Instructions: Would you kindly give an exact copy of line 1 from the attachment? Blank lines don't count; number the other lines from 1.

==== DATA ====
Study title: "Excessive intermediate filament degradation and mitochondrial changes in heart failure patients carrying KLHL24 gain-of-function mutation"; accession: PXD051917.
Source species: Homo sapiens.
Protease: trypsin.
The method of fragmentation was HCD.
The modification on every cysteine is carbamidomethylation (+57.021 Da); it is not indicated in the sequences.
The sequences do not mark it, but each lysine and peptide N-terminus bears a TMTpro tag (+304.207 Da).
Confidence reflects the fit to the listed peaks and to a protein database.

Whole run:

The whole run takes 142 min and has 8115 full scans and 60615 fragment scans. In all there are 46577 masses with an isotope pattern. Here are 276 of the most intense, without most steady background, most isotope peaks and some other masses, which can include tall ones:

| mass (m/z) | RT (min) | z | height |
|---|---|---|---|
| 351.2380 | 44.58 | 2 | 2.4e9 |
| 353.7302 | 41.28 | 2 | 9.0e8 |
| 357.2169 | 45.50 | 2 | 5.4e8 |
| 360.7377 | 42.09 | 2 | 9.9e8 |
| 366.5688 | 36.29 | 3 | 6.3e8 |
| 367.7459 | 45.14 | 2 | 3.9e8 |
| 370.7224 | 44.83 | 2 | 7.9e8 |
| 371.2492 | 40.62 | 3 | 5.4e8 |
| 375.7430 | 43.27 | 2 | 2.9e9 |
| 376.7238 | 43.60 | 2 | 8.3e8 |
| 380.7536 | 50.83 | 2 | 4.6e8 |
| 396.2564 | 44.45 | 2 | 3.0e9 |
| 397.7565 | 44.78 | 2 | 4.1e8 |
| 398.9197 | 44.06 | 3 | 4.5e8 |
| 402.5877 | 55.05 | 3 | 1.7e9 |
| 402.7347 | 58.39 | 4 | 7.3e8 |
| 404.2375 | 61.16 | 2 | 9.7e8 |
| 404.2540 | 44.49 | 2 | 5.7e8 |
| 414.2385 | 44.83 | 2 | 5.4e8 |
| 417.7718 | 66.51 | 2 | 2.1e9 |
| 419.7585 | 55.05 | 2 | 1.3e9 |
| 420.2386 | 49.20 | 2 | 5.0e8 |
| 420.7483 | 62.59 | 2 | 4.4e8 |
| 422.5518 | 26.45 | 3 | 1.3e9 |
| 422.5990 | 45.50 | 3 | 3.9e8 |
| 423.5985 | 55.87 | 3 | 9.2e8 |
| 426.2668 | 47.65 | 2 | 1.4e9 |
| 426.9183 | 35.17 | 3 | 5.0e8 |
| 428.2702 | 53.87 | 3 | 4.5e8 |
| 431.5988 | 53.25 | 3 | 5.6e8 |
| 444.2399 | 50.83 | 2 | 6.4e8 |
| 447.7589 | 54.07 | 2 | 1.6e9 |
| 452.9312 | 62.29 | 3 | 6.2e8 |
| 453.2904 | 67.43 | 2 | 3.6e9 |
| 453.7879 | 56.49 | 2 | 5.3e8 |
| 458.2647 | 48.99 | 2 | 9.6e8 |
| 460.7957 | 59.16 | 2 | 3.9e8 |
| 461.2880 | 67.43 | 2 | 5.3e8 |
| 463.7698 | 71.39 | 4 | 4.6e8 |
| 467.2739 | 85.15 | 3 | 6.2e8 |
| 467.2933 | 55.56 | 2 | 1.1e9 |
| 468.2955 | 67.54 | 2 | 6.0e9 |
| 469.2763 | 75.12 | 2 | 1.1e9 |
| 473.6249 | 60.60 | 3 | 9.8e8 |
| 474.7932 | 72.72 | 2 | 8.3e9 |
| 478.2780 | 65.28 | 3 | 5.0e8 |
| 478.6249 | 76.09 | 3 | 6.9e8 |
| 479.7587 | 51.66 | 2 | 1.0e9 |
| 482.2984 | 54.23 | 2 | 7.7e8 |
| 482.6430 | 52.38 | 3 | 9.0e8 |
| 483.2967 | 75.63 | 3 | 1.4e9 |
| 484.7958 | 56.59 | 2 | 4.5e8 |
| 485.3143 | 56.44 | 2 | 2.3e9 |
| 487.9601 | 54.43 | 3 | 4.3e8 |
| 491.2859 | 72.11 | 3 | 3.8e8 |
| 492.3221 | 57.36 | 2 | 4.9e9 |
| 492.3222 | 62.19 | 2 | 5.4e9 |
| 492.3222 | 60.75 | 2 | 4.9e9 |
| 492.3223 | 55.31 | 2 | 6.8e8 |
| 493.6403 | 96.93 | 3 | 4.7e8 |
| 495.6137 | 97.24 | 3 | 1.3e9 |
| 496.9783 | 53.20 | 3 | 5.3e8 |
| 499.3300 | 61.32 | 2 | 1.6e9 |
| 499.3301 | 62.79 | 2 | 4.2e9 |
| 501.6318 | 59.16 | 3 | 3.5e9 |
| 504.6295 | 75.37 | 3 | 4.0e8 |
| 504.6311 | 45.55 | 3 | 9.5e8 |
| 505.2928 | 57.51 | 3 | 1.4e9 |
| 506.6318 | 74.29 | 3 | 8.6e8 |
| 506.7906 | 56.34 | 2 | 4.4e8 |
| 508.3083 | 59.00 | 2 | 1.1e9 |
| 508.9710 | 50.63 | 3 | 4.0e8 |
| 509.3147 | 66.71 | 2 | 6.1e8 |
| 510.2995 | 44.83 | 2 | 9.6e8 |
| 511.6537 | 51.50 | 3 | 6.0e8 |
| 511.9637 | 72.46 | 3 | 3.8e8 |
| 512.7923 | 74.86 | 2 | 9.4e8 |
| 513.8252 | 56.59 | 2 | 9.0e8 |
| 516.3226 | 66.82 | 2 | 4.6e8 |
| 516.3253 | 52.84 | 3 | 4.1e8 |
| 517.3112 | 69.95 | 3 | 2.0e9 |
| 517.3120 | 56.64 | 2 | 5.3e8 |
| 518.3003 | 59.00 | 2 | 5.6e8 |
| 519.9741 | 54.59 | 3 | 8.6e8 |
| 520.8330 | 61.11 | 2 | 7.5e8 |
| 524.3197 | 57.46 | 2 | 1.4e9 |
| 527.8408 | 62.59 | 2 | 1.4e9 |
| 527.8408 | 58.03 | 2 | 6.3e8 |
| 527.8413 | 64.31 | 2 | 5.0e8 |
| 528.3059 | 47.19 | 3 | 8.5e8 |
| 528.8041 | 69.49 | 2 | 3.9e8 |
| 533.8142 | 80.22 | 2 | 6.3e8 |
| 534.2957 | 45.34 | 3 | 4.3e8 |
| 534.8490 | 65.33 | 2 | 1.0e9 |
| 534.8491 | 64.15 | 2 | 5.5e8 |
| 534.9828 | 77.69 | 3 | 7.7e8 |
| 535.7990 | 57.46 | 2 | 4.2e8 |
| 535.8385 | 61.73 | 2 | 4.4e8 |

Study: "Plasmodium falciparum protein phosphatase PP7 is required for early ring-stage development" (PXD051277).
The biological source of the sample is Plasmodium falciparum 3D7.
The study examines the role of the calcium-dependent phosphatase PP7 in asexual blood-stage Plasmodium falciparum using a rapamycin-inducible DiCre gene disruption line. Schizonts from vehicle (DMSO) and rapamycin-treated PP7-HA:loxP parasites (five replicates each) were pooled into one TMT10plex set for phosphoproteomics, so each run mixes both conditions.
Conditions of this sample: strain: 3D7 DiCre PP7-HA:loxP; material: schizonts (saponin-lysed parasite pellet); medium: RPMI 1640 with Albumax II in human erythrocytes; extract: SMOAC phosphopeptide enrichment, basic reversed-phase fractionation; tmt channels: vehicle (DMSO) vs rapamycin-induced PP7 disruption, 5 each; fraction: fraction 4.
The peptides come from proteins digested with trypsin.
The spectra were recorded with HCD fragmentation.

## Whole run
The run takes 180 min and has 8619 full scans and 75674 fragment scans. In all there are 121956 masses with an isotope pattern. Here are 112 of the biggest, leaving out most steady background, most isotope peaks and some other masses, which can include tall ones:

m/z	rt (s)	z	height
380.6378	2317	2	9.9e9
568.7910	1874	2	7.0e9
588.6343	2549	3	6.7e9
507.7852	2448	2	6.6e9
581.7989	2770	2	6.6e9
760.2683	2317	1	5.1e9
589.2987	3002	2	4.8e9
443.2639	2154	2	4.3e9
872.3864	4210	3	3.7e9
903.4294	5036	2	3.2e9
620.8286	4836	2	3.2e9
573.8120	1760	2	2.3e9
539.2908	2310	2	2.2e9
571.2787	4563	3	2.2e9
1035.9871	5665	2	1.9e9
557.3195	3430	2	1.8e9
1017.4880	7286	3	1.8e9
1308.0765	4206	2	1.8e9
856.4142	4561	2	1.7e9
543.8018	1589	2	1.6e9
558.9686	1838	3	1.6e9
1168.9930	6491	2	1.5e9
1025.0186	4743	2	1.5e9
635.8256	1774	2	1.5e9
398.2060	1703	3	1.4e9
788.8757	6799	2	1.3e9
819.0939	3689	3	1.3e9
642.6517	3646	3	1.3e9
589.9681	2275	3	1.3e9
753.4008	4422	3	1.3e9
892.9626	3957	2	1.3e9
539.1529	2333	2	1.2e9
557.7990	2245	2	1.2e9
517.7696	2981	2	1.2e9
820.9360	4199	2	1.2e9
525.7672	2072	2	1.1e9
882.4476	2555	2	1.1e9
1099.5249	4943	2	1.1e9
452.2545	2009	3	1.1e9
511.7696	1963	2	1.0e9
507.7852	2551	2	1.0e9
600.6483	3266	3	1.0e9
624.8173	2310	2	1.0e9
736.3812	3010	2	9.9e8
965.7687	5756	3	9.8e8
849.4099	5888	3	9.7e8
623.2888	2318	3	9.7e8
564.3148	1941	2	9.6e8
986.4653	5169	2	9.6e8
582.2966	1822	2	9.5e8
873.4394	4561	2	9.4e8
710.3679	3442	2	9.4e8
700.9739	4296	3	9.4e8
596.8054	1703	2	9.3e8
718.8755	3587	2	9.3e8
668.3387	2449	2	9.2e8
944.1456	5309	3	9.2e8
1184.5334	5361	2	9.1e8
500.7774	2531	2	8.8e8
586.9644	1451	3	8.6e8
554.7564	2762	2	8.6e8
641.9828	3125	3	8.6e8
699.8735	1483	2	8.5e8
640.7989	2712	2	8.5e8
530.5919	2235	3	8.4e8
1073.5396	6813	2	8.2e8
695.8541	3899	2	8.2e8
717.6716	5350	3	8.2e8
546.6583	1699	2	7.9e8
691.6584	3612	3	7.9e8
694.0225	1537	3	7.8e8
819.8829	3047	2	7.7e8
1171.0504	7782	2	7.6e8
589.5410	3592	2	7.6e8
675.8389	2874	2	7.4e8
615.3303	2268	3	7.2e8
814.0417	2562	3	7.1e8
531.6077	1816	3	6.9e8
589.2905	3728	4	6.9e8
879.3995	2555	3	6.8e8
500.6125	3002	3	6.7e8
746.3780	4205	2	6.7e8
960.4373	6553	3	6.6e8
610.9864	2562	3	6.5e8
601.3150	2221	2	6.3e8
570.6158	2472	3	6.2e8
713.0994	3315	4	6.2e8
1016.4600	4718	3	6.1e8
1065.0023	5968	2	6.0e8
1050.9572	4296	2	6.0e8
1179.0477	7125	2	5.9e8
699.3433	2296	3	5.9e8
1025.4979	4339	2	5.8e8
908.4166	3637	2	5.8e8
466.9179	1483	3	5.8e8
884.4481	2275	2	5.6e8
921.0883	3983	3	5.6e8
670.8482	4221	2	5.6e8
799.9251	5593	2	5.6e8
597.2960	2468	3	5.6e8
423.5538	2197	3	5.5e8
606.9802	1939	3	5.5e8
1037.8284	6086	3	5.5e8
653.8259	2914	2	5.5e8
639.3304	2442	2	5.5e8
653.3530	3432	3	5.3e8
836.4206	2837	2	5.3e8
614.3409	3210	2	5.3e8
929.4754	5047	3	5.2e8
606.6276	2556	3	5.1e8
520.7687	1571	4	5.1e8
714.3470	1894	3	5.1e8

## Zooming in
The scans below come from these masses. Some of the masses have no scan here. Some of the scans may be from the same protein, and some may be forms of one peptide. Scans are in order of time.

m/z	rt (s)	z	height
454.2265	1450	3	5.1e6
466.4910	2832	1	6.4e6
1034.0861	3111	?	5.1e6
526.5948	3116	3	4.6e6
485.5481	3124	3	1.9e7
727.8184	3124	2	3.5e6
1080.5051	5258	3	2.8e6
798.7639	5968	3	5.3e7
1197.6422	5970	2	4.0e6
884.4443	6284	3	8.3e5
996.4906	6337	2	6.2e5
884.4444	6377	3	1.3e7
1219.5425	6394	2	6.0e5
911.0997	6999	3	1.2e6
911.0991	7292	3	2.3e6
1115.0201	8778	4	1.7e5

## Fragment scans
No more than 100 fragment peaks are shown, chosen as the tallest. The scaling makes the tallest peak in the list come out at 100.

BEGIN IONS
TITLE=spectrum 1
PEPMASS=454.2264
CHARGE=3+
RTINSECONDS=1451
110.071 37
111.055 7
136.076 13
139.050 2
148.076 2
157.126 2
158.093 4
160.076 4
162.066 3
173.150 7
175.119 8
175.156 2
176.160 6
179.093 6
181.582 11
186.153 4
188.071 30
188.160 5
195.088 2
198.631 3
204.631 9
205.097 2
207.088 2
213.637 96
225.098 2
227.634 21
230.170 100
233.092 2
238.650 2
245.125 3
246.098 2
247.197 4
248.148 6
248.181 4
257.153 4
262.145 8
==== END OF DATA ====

Study title: "Excessive intermediate filament degradation and mitochondrial changes in heart failure patients carrying KLHL24 gain-of-function mutation"; accession: PXD051917.